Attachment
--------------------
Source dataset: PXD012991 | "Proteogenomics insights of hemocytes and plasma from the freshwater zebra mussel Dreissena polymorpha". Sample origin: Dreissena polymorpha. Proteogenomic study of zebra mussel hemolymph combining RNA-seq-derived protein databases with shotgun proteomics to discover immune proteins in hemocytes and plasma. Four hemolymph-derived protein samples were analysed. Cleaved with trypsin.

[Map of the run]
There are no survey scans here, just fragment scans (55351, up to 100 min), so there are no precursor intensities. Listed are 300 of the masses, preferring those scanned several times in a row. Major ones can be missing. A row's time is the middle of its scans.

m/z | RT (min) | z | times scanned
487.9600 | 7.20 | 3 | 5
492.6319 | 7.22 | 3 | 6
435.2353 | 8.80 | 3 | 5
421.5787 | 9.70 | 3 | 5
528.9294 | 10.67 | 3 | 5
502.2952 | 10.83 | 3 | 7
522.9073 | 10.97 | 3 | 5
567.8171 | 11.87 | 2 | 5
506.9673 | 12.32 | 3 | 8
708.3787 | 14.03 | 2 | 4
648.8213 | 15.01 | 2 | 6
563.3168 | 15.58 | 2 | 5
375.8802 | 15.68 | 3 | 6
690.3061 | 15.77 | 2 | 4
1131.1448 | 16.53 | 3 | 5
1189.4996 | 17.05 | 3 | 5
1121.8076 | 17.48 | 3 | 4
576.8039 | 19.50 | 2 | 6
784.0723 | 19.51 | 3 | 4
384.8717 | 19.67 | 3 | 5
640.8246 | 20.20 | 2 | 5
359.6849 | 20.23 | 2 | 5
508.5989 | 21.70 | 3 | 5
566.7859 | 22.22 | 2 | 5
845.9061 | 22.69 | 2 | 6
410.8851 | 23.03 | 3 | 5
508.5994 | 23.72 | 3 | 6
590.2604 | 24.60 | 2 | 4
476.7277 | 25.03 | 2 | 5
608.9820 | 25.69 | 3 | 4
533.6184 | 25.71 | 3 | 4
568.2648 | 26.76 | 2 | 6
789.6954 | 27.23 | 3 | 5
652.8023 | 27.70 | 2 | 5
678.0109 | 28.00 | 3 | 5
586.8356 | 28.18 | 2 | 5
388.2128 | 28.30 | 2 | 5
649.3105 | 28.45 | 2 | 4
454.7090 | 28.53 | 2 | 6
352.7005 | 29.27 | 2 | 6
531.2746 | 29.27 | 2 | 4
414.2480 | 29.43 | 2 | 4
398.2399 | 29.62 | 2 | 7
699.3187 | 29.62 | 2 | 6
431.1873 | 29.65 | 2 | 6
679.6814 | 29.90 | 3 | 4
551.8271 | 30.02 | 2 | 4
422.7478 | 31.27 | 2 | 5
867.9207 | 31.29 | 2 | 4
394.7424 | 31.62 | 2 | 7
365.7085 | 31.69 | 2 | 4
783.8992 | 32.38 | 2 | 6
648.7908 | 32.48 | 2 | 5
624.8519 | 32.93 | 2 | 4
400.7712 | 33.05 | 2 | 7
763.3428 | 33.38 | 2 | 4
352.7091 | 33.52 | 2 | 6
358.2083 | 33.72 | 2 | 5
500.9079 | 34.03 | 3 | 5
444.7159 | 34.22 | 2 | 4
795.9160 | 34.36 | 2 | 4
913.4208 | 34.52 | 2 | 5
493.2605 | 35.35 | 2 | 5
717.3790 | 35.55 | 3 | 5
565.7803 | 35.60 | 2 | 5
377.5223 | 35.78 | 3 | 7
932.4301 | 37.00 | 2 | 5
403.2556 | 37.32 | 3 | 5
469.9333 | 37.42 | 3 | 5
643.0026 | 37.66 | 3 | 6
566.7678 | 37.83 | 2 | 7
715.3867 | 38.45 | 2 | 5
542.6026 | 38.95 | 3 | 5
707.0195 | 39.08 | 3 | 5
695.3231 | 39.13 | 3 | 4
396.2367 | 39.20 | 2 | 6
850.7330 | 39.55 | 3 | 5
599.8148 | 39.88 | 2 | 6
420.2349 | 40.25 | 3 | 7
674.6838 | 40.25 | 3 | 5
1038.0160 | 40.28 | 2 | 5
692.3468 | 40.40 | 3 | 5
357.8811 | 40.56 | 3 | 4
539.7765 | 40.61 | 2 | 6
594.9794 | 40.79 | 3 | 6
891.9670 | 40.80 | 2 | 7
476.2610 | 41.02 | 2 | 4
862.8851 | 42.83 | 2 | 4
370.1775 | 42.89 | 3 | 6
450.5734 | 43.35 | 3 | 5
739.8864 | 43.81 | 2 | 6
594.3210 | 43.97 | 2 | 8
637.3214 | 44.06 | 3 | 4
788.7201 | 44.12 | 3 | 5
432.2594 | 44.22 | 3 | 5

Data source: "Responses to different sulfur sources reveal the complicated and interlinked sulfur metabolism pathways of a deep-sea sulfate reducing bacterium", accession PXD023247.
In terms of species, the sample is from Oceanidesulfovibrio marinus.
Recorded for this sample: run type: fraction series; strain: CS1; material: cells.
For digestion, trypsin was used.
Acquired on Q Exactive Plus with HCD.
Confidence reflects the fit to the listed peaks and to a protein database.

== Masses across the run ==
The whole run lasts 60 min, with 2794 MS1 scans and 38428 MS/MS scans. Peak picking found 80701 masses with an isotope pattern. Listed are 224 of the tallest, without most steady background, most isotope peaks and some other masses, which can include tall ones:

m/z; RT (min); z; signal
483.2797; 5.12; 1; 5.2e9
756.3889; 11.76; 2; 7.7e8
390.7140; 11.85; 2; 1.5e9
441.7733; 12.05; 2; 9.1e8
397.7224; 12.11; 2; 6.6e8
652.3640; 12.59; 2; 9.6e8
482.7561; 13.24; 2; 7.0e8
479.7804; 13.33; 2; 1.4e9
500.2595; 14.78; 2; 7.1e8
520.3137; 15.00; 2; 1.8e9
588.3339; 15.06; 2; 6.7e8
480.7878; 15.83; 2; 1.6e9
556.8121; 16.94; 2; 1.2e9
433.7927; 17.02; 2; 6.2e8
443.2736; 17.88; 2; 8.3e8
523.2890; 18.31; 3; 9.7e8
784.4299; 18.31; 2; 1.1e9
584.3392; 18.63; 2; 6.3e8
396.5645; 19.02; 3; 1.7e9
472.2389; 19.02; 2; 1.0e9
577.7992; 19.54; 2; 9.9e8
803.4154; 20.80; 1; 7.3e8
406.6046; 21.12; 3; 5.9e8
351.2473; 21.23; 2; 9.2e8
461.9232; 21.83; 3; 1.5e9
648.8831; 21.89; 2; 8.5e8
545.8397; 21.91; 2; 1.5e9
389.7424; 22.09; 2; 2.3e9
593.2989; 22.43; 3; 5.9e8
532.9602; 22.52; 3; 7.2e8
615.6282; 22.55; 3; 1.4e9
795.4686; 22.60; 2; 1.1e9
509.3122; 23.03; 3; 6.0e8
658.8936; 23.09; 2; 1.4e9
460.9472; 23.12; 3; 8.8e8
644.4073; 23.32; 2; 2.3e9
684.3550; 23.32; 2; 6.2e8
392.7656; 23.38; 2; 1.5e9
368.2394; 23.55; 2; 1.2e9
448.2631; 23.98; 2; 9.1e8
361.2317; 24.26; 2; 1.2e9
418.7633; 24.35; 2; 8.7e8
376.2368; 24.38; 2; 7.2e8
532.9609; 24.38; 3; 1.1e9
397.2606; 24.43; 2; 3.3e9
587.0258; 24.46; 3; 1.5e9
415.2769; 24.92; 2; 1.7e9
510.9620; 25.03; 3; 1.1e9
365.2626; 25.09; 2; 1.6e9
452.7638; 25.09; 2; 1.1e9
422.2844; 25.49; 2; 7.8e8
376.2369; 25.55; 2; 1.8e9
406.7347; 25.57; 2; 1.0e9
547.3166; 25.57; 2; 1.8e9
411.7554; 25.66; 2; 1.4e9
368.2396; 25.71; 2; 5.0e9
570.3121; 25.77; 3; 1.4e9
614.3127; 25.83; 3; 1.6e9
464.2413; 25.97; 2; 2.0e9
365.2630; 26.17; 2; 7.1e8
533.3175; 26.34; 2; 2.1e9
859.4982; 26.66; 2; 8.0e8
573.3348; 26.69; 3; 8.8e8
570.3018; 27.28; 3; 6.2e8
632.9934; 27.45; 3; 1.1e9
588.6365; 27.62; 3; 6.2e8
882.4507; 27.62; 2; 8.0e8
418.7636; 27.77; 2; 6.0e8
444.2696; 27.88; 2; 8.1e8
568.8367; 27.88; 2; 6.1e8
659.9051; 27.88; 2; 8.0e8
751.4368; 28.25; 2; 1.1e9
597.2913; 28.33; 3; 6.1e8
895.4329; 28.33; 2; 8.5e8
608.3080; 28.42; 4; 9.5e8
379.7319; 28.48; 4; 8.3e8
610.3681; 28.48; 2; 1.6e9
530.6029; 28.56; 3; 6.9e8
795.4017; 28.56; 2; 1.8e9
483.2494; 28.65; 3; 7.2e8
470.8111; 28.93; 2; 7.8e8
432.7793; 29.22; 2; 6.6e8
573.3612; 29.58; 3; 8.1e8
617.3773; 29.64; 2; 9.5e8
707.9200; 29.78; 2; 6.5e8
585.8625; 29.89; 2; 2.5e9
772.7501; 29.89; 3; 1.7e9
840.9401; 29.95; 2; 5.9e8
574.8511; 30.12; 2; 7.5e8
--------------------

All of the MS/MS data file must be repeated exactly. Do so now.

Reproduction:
Source dataset: PXD012991 | "Proteogenomics insights of hemocytes and plasma from the freshwater zebra mussel Dreissena polymorpha". Sample origin: Dreissena polymorpha. Proteogenomic study of zebra mussel hemolymph combining RNA-seq-derived protein databases with shotgun proteomics to discover immune proteins in hemocytes and plasma. Four hemolymph-derived protein samples were analysed. Cleaved with trypsin.

[Map of the run]
There are no survey scans here, just fragment scans (55351, up to 100 min), so there are no precursor intensities. Listed are 300 of the masses, preferring those scanned several times in a row. Major ones can be missing. A row's time is the middle of its scans.

m/z | RT (min) | z | times scanned
487.9600 | 7.20 | 3 | 5
492.6319 | 7.22 | 3 | 6
435.2353 | 8.80 | 3 | 5
421.5787 | 9.70 | 3 | 5
528.9294 | 10.67 | 3 | 5
502.2952 | 10.83 | 3 | 7
522.9073 | 10.97 | 3 | 5
567.8171 | 11.87 | 2 | 5
506.9673 | 12.32 | 3 | 8
708.3787 | 14.03 | 2 | 4
648.8213 | 15.01 | 2 | 6
563.3168 | 15.58 | 2 | 5
375.8802 | 15.68 | 3 | 6
690.3061 | 15.77 | 2 | 4
1131.1448 | 16.53 | 3 | 5
1189.4996 | 17.05 | 3 | 5
1121.8076 | 17.48 | 3 | 4
576.8039 | 19.50 | 2 | 6
784.0723 | 19.51 | 3 | 4
384.8717 | 19.67 | 3 | 5
640.8246 | 20.20 | 2 | 5
359.6849 | 20.23 | 2 | 5
508.5989 | 21.70 | 3 | 5
566.7859 | 22.22 | 2 | 5
845.9061 | 22.69 | 2 | 6
410.8851 | 23.03 | 3 | 5
508.5994 | 23.72 | 3 | 6
590.2604 | 24.60 | 2 | 4
476.7277 | 25.03 | 2 | 5
608.9820 | 25.69 | 3 | 4
533.6184 | 25.71 | 3 | 4
568.2648 | 26.76 | 2 | 6
789.6954 | 27.23 | 3 | 5
652.8023 | 27.70 | 2 | 5
678.0109 | 28.00 | 3 | 5
586.8356 | 28.18 | 2 | 5
388.2128 | 28.30 | 2 | 5
649.3105 | 28.45 | 2 | 4
454.7090 | 28.53 | 2 | 6
352.7005 | 29.27 | 2 | 6
531.2746 | 29.27 | 2 | 4
414.2480 | 29.43 | 2 | 4
398.2399 | 29.62 | 2 | 7
699.3187 | 29.62 | 2 | 6
431.1873 | 29.65 | 2 | 6
679.6814 | 29.90 | 3 | 4
551.8271 | 30.02 | 2 | 4
422.7478 | 31.27 | 2 | 5
867.9207 | 31.29 | 2 | 4
394.7424 | 31.62 | 2 | 7
365.7085 | 31.69 | 2 | 4
783.8992 | 32.38 | 2 | 6
648.7908 | 32.48 | 2 | 5
624.8519 | 32.93 | 2 | 4
400.7712 | 33.05 | 2 | 7
763.3428 | 33.38 | 2 | 4
352.7091 | 33.52 | 2 | 6
358.2083 | 33.72 | 2 | 5
500.9079 | 34.03 | 3 | 5
444.7159 | 34.22 | 2 | 4
795.9160 | 34.36 | 2 | 4
913.4208 | 34.52 | 2 | 5
493.2605 | 35.35 | 2 | 5
717.3790 | 35.55 | 3 | 5
565.7803 | 35.60 | 2 | 5
377.5223 | 35.78 | 3 | 7
932.4301 | 37.00 | 2 | 5
403.2556 | 37.32 | 3 | 5
469.9333 | 37.42 | 3 | 5
643.0026 | 37.66 | 3 | 6
566.7678 | 37.83 | 2 | 7
715.3867 | 38.45 | 2 | 5
542.6026 | 38.95 | 3 | 5
707.0195 | 39.08 | 3 | 5
695.3231 | 39.13 | 3 | 4
396.2367 | 39.20 | 2 | 6
850.7330 | 39.55 | 3 | 5
599.8148 | 39.88 | 2 | 6
420.2349 | 40.25 | 3 | 7
674.6838 | 40.25 | 3 | 5
1038.0160 | 40.28 | 2 | 5
692.3468 | 40.40 | 3 | 5
357.8811 | 40.56 | 3 | 4
539.7765 | 40.61 | 2 | 6
594.9794 | 40.79 | 3 | 6
891.9670 | 40.80 | 2 | 7
476.2610 | 41.02 | 2 | 4
862.8851 | 42.83 | 2 | 4
370.1775 | 42.89 | 3 | 6
450.5734 | 43.35 | 3 | 5
739.8864 | 43.81 | 2 | 6
594.3210 | 43.97 | 2 | 8
637.3214 | 44.06 | 3 | 4
788.7201 | 44.12 | 3 | 5
432.2594 | 44.22 | 3 | 5

Data source: "Responses to different sulfur sources reveal the complicated and interlinked sulfur metabolism pathways of a deep-sea sulfate reducing bacterium", accession PXD023247.
In terms of species, the sample is from Oceanidesulfovibrio marinus.
Recorded for this sample: run type: fraction series; strain: CS1; material: cells.
For digestion, trypsin was used.
Acquired on Q Exactive Plus with HCD.
Confidence reflects the fit to the listed peaks and to a protein database.

== Masses across the run ==
The whole run lasts 60 min, with 2794 MS1 scans and 38428 MS/MS scans. Peak picking found 80701 masses with an isotope pattern. Listed are 224 of the tallest, without most steady background, most isotope peaks and some other masses, which can include tall ones:

m/z; RT (min); z; signal
483.2797; 5.12; 1; 5.2e9
756.3889; 11.76; 2; 7.7e8
390.7140; 11.85; 2; 1.5e9
441.7733; 12.05; 2; 9.1e8
397.7224; 12.11; 2; 6.6e8
652.3640; 12.59; 2; 9.6e8
482.7561; 13.24; 2; 7.0e8
479.7804; 13.33; 2; 1.4e9
500.2595; 14.78; 2; 7.1e8
520.3137; 15.00; 2; 1.8e9
588.3339; 15.06; 2; 6.7e8
480.7878; 15.83; 2; 1.6e9
556.8121; 16.94; 2; 1.2e9
433.7927; 17.02; 2; 6.2e8
443.2736; 17.88; 2; 8.3e8
523.2890; 18.31; 3; 9.7e8
784.4299; 18.31; 2; 1.1e9
584.3392; 18.63; 2; 6.3e8
396.5645; 19.02; 3; 1.7e9
472.2389; 19.02; 2; 1.0e9
577.7992; 19.54; 2; 9.9e8
803.4154; 20.80; 1; 7.3e8
406.6046; 21.12; 3; 5.9e8
351.2473; 21.23; 2; 9.2e8
461.9232; 21.83; 3; 1.5e9
648.8831; 21.89; 2; 8.5e8
545.8397; 21.91; 2; 1.5e9
389.7424; 22.09; 2; 2.3e9
593.2989; 22.43; 3; 5.9e8
532.9602; 22.52; 3; 7.2e8
615.6282; 22.55; 3; 1.4e9
795.4686; 22.60; 2; 1.1e9
509.3122; 23.03; 3; 6.0e8
658.8936; 23.09; 2; 1.4e9
460.9472; 23.12; 3; 8.8e8
644.4073; 23.32; 2; 2.3e9
684.3550; 23.32; 2; 6.2e8
392.7656; 23.38; 2; 1.5e9
368.2394; 23.55; 2; 1.2e9
448.2631; 23.98; 2; 9.1e8
361.2317; 24.26; 2; 1.2e9
418.7633; 24.35; 2; 8.7e8
376.2368; 24.38; 2; 7.2e8
532.9609; 24.38; 3; 1.1e9
397.2606; 24.43; 2; 3.3e9
587.0258; 24.46; 3; 1.5e9
415.2769; 24.92; 2; 1.7e9
510.9620; 25.03; 3; 1.1e9
365.2626; 25.09; 2; 1.6e9
452.7638; 25.09; 2; 1.1e9
422.2844; 25.49; 2; 7.8e8
376.2369; 25.55; 2; 1.8e9
406.7347; 25.57; 2; 1.0e9
547.3166; 25.57; 2; 1.8e9
411.7554; 25.66; 2; 1.4e9
368.2396; 25.71; 2; 5.0e9
570.3121; 25.77; 3; 1.4e9
614.3127; 25.83; 3; 1.6e9
464.2413; 25.97; 2; 2.0e9
365.2630; 26.17; 2; 7.1e8
533.3175; 26.34; 2; 2.1e9
859.4982; 26.66; 2; 8.0e8
573.3348; 26.69; 3; 8.8e8
570.3018; 27.28; 3; 6.2e8
632.9934; 27.45; 3; 1.1e9
588.6365; 27.62; 3; 6.2e8
882.4507; 27.62; 2; 8.0e8
418.7636; 27.77; 2; 6.0e8
444.2696; 27.88; 2; 8.1e8
568.8367; 27.88; 2; 6.1e8
659.9051; 27.88; 2; 8.0e8
751.4368; 28.25; 2; 1.1e9
597.2913; 28.33; 3; 6.1e8
895.4329; 28.33; 2; 8.5e8
608.3080; 28.42; 4; 9.5e8
379.7319; 28.48; 4; 8.3e8
610.3681; 28.48; 2; 1.6e9
530.6029; 28.56; 3; 6.9e8
795.4017; 28.56; 2; 1.8e9
483.2494; 28.65; 3; 7.2e8
470.8111; 28.93; 2; 7.8e8
432.7793; 29.22; 2; 6.6e8
573.3612; 29.58; 3; 8.1e8
617.3773; 29.64; 2; 9.5e8
707.9200; 29.78; 2; 6.5e8
585.8625; 29.89; 2; 2.5e9
772.7501; 29.89; 3; 1.7e9
840.9401; 29.95; 2; 5.9e8
574.8511; 30.12; 2; 7.5e8